Telemark Dave and I are very excited about ski plans for this week. On Thursday we will drive across Algonquin Park into a remote area of the Hinterland known as "The Ottawa Valley" or, if you are really hip, simply "the Valley." There we will ski at one of the most obscure areas in the eastern hemisphere, Mt. Madawaska. There is a t-bar and they claim 450' of vertical. I can't remember the last time I was on a t-bar. Edit: actually I can, it was at Jay Peak in December. But I can't recall being at a hill where the ONLY lift was a t-bar.
We are REALLY looking forward to the culinary experience. The Valley has a unique culture all its own and there are some food items I am itching to try, such as the "Derailment Donut" highlighted below. As TD says, "one of us will have to man-up and step up to what possibly is a walking sugar bomb, or even a coronary on a plate!"
If all goes well, Friday will involve some skinning and powder turns at a top-secret destination. Stay tuned.
And if the Derailment Donut isn't enough, there is always "breakfast" for $5.
This week, as promised, Telemark Dave and I visited the Radcliffe Hills Ski Area, formerly known as Mt. Madawaska. This is a ski hill struggling to save itself from NELSAP fate, compounded by the fact that is in a rural area, relatively far from a major population centre, does not have any snowmaking and is and in a region that does not get reliable natural snow. Sound familiar?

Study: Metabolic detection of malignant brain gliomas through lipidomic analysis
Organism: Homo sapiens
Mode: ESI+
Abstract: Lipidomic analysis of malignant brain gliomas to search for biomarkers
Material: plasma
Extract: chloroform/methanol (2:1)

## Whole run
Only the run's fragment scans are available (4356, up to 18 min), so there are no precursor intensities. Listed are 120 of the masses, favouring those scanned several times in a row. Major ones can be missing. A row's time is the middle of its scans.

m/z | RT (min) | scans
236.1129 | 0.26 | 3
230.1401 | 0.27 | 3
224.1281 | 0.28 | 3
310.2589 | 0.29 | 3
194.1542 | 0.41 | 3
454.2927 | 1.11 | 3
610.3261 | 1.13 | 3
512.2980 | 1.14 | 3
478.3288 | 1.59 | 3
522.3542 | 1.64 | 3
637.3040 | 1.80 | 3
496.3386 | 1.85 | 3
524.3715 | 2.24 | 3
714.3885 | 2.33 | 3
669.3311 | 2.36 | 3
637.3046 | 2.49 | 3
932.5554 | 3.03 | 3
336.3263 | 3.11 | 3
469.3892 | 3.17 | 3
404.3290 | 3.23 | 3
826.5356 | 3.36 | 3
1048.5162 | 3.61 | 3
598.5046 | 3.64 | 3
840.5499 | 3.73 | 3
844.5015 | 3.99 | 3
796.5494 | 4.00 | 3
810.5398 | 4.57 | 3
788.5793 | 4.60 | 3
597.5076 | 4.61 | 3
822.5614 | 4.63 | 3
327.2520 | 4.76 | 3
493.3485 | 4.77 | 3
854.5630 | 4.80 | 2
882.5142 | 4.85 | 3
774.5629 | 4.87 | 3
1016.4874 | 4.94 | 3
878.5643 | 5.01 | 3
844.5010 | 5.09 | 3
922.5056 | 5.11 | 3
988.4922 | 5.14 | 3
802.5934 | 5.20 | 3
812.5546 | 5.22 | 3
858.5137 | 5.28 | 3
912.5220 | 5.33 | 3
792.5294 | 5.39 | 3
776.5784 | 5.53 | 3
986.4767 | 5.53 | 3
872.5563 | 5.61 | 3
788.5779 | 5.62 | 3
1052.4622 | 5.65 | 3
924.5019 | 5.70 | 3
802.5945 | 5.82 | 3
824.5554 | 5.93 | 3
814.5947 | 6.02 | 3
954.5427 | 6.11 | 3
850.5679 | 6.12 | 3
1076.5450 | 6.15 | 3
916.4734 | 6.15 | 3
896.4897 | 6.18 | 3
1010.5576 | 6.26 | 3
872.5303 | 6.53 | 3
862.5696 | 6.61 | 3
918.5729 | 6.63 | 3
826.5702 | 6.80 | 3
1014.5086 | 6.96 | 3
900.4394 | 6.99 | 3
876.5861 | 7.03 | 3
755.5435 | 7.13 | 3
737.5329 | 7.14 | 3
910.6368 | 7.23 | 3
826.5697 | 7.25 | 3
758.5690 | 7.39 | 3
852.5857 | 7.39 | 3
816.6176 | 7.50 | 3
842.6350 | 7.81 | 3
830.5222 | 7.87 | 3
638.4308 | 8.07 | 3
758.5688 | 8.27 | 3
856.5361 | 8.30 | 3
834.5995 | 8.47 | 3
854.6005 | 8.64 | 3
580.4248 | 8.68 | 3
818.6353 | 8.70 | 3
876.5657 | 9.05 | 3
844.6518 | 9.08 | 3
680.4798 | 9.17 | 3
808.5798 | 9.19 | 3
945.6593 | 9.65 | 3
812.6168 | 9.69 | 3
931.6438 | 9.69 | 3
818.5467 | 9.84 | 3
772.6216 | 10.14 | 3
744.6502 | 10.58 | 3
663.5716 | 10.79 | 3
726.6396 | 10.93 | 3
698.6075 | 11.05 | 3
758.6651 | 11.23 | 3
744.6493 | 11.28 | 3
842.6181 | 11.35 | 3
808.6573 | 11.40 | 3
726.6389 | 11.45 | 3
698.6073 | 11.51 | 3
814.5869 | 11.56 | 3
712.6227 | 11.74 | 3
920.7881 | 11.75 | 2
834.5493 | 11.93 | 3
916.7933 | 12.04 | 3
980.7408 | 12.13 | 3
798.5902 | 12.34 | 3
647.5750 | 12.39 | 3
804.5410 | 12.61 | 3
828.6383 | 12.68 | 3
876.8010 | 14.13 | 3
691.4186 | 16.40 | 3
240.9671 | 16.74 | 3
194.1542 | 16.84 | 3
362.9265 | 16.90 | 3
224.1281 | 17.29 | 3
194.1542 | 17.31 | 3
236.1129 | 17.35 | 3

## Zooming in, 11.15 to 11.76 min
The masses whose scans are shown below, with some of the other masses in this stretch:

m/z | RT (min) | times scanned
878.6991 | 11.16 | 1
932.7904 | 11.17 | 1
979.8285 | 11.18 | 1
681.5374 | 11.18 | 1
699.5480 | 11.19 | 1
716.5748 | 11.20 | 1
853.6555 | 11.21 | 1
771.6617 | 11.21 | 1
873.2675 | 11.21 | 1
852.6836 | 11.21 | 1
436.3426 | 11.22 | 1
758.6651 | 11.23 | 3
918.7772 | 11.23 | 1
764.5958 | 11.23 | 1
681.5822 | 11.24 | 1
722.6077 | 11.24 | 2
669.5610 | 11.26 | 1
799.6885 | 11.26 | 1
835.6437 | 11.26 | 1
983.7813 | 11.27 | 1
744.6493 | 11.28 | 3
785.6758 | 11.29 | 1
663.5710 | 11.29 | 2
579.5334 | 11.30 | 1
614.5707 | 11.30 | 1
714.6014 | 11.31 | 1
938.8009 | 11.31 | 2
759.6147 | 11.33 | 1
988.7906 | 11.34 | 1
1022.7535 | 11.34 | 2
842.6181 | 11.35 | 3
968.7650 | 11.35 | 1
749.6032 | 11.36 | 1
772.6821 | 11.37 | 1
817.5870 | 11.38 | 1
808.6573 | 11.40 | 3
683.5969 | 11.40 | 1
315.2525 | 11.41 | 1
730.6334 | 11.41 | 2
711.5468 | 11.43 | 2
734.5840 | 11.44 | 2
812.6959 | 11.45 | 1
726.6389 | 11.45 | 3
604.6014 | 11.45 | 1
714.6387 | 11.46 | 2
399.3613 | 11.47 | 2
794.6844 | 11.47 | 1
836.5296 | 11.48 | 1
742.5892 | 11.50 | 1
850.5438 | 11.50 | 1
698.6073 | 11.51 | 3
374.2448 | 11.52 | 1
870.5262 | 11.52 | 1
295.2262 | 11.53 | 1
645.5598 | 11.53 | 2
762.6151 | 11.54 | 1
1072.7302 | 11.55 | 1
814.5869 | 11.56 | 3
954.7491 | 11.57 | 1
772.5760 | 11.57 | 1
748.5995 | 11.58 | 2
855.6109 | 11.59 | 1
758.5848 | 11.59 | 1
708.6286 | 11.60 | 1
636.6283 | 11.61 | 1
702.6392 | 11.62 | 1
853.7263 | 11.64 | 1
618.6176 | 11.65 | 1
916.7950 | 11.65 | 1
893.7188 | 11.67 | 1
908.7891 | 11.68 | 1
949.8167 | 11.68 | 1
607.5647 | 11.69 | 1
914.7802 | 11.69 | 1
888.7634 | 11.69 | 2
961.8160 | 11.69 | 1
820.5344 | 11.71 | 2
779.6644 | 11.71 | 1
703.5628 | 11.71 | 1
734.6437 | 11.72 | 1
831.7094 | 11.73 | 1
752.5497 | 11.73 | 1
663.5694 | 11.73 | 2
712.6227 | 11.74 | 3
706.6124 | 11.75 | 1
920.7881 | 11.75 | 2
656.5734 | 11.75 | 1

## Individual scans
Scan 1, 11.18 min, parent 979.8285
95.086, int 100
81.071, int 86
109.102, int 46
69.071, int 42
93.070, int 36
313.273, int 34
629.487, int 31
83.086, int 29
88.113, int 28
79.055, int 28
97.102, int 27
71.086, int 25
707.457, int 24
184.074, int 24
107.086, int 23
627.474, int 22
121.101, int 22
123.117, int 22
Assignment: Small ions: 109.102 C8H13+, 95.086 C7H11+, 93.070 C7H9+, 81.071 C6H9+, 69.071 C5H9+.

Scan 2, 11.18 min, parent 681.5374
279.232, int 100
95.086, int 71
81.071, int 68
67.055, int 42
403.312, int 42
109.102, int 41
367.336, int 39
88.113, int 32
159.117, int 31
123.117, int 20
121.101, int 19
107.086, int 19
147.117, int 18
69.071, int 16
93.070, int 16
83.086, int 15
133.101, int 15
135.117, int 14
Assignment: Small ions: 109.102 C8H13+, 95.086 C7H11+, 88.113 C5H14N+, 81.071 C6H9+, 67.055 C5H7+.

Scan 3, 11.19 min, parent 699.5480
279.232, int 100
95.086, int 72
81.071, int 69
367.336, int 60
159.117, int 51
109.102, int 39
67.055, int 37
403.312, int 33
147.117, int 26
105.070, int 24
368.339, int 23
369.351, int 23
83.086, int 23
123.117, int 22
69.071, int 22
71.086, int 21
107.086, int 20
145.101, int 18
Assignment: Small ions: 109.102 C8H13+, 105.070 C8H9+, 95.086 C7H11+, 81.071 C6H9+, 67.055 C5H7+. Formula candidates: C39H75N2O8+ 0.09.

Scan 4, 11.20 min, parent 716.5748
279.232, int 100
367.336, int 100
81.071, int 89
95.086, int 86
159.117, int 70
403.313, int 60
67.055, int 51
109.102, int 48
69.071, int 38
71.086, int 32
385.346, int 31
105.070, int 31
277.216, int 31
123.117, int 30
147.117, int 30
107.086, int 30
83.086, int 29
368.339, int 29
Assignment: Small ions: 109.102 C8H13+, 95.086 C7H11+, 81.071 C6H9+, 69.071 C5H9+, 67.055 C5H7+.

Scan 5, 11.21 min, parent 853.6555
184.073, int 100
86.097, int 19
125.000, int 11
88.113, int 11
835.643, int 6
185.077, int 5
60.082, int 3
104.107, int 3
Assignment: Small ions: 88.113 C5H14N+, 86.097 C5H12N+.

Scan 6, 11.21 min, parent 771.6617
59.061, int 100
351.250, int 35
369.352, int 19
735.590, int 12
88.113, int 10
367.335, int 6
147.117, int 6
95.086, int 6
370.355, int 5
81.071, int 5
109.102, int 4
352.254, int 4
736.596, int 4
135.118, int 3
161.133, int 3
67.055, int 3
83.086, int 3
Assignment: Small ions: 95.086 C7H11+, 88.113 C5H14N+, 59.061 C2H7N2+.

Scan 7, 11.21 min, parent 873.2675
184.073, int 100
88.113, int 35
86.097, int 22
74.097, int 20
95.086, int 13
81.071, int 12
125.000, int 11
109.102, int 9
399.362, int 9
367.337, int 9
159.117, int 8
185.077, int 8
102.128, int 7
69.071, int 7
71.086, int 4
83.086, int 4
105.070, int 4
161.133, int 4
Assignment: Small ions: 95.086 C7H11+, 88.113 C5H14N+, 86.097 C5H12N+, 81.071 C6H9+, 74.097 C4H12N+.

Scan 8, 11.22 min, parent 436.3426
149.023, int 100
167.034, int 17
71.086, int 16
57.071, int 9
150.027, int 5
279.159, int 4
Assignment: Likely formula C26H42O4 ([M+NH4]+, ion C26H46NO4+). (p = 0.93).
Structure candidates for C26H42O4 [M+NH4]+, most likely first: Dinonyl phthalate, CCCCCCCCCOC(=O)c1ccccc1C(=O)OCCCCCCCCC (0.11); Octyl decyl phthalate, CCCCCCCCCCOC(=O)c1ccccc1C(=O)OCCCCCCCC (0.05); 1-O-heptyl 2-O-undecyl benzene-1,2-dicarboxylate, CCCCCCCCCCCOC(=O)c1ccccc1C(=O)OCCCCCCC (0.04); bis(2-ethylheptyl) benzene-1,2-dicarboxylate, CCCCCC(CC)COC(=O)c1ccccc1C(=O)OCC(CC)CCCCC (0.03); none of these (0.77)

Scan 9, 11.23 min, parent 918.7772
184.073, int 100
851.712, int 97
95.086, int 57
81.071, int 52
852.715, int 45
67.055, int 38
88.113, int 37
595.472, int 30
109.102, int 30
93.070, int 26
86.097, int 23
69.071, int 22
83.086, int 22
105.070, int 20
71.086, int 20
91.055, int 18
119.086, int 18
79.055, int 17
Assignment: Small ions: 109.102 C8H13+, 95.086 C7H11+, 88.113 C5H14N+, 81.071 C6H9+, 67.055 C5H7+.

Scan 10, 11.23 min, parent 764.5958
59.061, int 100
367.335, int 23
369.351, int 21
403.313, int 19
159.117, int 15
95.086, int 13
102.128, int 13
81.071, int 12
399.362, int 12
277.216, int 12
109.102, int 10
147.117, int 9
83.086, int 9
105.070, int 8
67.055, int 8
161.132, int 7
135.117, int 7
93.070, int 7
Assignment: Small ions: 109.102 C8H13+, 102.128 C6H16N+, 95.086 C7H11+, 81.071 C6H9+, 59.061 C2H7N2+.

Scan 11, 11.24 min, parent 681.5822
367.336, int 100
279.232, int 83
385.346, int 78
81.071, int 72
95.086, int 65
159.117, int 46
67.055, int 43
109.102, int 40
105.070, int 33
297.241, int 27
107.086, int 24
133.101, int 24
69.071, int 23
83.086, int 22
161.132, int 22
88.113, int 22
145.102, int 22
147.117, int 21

In view of the fact that we had to drive almost two hours to get there, TD and I waited until conditions were right. After a big snowfall in the Ottawa Valley, we decided that it was to time to go.
I started the day with a hearty Hinterlandian breakfast: super-duper oatmeal, maple syrup, milk in a bag and coffee.
Our first delay (and second breakfast) of the day was due to the fact that Rotten Ronnie's was offering free Breakfast Bisquits. Here, TD tries to blend in with the hungry seniors.
With breakfast #2 and a third coffee safely stored in the Snowbaru, we roared off eastward.
Eventually, we arrived. The sign and lodge exude funky-ness.
Many more signs greeted us on arrival inside the lodge. Some of these were not your typical ski area warnings. At this point we knew we were on to something special.
The next sign made me wonder: am I not supposed to build jumps, or am I not supposed to jump buildings?
After booting up, we collected our skis from the crowded racks and surveyed the hill. The picture does not do it justice, there is quite a bit more hill over the horizon (they claim 450' of vertical). By this time, we had already met Fabian Yantha, the hill manager, ski area promoter, furniture store owner and local real estate agent. Once he found out that we were from Huntsville (home of the rich and famous, apparently), he let us know that the ski hill is for sale. I've got his card if you want to make an offer. Turns out Fabian also drives the groomer and is proud of it. We wished he had left a little more ungroomed but, oh well...
The t-bar was manned by a philosopher-liftie. Here he is warning local schoolchildren about the perils of not hanging on. When we approached, he checked out our skis and said: "What are those skis for? Powder or something?" Later we learned (in one of those strange on-going conversations you can have with a liftie) that Dave's neighbour was liftie's father-in-law's sister. Or something like that.